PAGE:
8. Crisis of Malevolence

A crisis of malevolence occurs when a firm’s opponents use criminal or illegal means to destabilize a firm, harm its reputation, extort it, or even destroy it. Examples include tampering with a company’s product to create large-scale harm, using a company’s products in illegal or unaccepted ways, or hacking into a company’s system to steal encrypted data.

General examples of this type of crisis include cybersecurity threats, hacking, kidnapping, spreading of false rumors, and product sabotage — all with the objective of harming an organization, its stakeholders, and its public image.

When dealing with a crisis of malevolence, first secure your employees’ and customers’ safety — whether by involving law enforcement, patching a cybersecurity risk, or recalling a product that has been tampered with. Next, address the perpetrators, when possible, through legal means.

Examples of a Crisis of Malevolence

Cow & Gate and Tesco: In 2020, the food manufacturer Cow & Gate experienced a crisis of malevolence after its baby food jars were subject to tampering. In response, it immediately recalled the affected products, and in late 2020, a man was apprehended and charged for the crime.

Accellion: In December 2021, Accellion, a file transfer service, was subject to a sophisticated hacker attack that exposed data from several organizations, including Harvard and Kroger. The attack exposed the Social Security Numbers of Harvard students and Kroger pharmacy’s customer base.

In a statement, Accellion said that it “alerted all 320 potentially affected customers with multiple emails beginning on [December] 22 — and followed up with emails and phone calls.” Accellion put a patch in place to prevent the further leaking of data and gave customers the option of canceling their subscriptions.

Now that we've identified a few situations that could affect your business, the next step is to understand the different management types that are used to address crises.

1. Responsive Crisis Management

When a crisis hits your business, it's important to have a plan of action ready that matches the situation at hand. Responsive crisis management executes that plan and handles any unexpected roadblocks that may pop up. Responsive crisis management is used for scenarios like financial and personnel crises where it's imperative that you provide a timely response.

Example of Responsive Crisis Management: Building a plan that includes communicating with stakeholders, informing employees, and creating adaptive solutions once the crisis has happened.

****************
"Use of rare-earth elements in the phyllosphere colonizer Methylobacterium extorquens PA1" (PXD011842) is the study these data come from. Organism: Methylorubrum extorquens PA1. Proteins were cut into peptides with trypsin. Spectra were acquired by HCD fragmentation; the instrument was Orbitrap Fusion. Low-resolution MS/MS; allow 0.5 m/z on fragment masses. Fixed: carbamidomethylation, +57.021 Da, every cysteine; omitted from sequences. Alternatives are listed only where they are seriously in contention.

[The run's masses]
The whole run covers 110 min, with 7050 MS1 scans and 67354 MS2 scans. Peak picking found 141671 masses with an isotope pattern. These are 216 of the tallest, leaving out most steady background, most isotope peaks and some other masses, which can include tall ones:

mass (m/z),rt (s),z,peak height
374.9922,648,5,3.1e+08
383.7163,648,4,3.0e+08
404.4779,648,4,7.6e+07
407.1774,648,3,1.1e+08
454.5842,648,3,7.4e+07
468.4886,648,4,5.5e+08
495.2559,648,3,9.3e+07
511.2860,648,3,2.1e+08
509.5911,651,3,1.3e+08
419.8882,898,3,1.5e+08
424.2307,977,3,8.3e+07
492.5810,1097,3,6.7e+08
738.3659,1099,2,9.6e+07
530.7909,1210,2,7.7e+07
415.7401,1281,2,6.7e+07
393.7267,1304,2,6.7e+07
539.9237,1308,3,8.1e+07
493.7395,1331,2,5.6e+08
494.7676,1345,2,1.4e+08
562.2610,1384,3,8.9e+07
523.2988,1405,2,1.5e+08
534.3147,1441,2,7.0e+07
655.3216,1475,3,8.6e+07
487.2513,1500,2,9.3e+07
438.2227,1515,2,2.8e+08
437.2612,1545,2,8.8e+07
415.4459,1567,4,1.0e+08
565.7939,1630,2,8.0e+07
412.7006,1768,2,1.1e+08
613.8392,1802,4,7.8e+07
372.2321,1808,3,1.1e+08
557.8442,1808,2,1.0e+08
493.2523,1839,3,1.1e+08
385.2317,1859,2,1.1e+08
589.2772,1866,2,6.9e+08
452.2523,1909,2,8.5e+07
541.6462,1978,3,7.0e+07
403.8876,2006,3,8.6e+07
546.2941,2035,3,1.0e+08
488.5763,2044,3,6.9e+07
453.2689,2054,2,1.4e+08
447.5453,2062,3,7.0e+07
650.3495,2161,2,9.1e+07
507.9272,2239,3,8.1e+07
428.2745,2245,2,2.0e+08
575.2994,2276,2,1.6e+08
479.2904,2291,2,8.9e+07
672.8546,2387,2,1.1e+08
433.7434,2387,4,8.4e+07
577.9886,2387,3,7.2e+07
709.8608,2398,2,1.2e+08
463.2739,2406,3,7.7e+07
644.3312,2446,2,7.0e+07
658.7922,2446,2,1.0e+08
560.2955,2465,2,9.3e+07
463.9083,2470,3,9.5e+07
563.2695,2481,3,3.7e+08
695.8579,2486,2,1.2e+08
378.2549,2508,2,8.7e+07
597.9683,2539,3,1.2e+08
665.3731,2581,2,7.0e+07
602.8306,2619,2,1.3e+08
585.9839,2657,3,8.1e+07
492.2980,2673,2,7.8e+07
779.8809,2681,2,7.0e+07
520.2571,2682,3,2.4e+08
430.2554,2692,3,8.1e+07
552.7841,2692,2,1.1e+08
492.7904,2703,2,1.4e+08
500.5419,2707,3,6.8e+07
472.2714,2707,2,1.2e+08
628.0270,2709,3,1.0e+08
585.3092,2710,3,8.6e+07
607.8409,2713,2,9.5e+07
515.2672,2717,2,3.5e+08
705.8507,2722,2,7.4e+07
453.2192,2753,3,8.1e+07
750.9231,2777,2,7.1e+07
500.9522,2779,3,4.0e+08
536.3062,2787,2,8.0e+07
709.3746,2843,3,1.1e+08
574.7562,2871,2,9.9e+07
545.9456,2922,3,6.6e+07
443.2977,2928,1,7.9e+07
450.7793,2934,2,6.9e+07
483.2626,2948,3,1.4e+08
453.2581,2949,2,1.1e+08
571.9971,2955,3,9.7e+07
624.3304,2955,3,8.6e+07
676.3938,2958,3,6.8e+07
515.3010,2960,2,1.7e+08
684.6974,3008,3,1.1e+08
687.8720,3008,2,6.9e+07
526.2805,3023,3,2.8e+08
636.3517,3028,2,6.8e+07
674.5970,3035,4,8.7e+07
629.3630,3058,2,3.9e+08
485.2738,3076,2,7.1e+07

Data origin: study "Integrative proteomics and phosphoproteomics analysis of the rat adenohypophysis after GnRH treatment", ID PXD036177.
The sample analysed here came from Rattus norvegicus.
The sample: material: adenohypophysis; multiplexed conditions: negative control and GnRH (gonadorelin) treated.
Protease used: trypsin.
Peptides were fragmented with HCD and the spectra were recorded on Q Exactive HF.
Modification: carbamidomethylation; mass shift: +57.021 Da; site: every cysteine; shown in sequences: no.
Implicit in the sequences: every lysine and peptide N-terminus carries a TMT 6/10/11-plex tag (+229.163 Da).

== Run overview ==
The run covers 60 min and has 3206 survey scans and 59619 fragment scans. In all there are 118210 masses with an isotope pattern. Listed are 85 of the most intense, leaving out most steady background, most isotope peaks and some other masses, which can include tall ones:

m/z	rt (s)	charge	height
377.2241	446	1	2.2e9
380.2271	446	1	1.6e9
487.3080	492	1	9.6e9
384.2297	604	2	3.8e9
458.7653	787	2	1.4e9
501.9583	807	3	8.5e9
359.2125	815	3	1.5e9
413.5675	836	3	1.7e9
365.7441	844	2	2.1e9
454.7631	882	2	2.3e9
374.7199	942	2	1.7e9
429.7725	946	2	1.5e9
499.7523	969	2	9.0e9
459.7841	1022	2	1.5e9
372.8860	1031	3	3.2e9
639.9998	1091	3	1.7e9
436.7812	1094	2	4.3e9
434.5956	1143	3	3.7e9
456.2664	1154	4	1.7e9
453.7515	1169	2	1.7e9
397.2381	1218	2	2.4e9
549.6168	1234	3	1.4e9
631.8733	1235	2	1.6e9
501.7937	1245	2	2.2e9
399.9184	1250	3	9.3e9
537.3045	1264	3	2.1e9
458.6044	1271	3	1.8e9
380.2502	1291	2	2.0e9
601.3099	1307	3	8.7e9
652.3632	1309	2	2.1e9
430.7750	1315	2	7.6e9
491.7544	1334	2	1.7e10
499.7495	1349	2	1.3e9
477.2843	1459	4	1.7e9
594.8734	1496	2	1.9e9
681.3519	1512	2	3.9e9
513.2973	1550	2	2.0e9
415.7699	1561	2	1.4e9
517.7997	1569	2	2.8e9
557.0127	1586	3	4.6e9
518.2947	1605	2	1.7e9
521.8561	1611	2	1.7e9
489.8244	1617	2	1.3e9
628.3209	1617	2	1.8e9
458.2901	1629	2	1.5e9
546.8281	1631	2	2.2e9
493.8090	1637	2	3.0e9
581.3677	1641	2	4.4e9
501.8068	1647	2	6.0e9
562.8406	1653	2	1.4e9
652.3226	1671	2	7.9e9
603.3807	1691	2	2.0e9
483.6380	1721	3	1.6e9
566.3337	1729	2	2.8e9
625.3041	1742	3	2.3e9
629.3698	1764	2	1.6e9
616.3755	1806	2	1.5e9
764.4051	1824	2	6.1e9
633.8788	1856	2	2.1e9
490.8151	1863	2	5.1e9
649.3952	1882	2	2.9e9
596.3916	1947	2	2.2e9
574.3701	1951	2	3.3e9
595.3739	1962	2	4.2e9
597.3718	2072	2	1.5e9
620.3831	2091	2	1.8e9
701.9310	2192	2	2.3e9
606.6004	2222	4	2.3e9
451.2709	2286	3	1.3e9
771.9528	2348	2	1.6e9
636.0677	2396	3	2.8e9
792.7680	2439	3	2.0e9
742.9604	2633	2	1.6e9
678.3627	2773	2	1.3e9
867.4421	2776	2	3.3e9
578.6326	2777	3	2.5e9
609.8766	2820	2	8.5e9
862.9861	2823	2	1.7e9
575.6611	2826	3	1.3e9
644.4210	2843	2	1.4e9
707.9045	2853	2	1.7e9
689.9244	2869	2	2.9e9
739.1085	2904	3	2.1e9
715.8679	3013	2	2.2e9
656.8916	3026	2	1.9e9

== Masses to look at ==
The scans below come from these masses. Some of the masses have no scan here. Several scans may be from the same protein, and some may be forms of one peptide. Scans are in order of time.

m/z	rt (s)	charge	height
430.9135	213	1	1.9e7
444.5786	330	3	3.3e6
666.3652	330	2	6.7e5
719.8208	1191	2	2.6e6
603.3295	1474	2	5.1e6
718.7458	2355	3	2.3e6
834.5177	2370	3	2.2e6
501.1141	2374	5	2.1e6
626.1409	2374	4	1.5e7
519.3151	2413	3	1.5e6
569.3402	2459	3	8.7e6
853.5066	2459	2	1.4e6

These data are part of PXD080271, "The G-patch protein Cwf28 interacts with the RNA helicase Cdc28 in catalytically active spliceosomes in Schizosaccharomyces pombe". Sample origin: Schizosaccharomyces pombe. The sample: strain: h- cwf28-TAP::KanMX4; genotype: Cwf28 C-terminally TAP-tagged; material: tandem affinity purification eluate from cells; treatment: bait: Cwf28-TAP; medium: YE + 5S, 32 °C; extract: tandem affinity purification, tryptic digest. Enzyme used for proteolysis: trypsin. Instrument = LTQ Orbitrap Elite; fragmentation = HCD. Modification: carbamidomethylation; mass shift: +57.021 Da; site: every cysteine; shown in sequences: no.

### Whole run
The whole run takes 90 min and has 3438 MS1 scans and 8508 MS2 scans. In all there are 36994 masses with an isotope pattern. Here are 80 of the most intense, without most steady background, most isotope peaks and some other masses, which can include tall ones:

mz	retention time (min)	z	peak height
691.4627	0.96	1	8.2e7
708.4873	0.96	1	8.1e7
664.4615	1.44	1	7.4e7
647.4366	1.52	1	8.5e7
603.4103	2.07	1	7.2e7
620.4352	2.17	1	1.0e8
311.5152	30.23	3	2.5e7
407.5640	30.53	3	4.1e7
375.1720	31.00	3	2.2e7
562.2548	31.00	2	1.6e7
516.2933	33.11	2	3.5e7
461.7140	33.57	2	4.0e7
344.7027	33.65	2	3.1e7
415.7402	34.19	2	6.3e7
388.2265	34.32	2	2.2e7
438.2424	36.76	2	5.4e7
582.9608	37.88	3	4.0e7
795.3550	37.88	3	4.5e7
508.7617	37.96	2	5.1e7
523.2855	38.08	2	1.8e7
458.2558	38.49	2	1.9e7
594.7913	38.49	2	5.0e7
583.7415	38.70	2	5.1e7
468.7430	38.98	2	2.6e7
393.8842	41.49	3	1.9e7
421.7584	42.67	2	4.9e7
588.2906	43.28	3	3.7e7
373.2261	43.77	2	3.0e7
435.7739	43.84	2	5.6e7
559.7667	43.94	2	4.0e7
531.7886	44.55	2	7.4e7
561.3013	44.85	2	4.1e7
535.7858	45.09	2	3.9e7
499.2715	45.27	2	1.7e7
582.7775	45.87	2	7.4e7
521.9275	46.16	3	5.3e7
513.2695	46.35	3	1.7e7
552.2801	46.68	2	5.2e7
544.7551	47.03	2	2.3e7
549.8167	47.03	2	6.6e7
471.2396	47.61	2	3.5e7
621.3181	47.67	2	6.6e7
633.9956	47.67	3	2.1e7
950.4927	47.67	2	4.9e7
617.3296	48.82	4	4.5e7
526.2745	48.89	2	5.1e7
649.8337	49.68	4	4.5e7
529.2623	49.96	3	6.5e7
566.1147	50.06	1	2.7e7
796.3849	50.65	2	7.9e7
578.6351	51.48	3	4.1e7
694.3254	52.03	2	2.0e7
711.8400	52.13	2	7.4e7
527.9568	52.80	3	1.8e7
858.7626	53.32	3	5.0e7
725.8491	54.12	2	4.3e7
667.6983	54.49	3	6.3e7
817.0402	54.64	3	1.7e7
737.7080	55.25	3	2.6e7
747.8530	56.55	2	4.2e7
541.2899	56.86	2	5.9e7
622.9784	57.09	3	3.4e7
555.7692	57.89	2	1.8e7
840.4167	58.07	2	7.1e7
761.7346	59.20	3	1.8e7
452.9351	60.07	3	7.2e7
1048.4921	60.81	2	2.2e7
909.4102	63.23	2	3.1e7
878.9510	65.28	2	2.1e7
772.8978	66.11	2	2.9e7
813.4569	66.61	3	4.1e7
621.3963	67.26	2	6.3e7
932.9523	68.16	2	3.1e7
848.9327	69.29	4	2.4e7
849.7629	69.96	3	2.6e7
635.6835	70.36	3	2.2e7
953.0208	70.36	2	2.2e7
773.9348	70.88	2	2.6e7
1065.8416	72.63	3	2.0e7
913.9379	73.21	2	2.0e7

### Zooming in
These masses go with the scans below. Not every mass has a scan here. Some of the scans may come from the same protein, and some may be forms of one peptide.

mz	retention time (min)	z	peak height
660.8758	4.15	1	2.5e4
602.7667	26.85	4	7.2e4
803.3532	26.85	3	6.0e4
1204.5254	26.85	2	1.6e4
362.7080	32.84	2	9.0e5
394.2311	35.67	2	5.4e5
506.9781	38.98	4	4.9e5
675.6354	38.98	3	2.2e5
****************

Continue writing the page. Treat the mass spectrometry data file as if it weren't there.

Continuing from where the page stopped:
2. Proactive Crisis Management

Proactive crisis management anticipates a potential crisis and works to prevent it, or prepare for it. While not all crises can be prevented or planned for, actively monitoring for threats to your business can help your company reduce the impact of a potential crisis.

Example of Proactive Crisis Management: Building an earthquake-resistant office and sharing an evacuation plan with employees is one method of proactive crisis management for natural crises.

3. Recovery Crisis Management

Sometimes we don't even see the crisis coming, and it's too late to prevent the damage it caused. Technological and personnel crises can often blindside a business, causing long-term negative effects. In these cases, your company may not be able to lessen the impact, but you can begin to salvage what's left of the situation.

Example of Recovery Crisis Management: Issuing a public apology and conducting research into what caused the unexpected crisis.

After preventing or addressing more potential threats to your business, it’s important to come up with a social media crisis management plan.

Crisis Management is Key for Your Business’ Growth

Now that you've been introduced to the types of common crises that businesses face and the strategies that are associated with specific circumstances, you can start putting a proactive crisis management strategy in place.

It’s also important to imagine future scenarios and examine how your team would respond and communicate with your customers during a crisis. That way, your business will be more prepared to deal with emergencies, and the crises don’t negatively impact your reputation, customer experience, or revenue.

Editor's note: This post was originally published in February 2019 and has been updated for comprehensiveness.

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Originally published Apr 22, 2021 5:00:00 PM, updated April 23 2021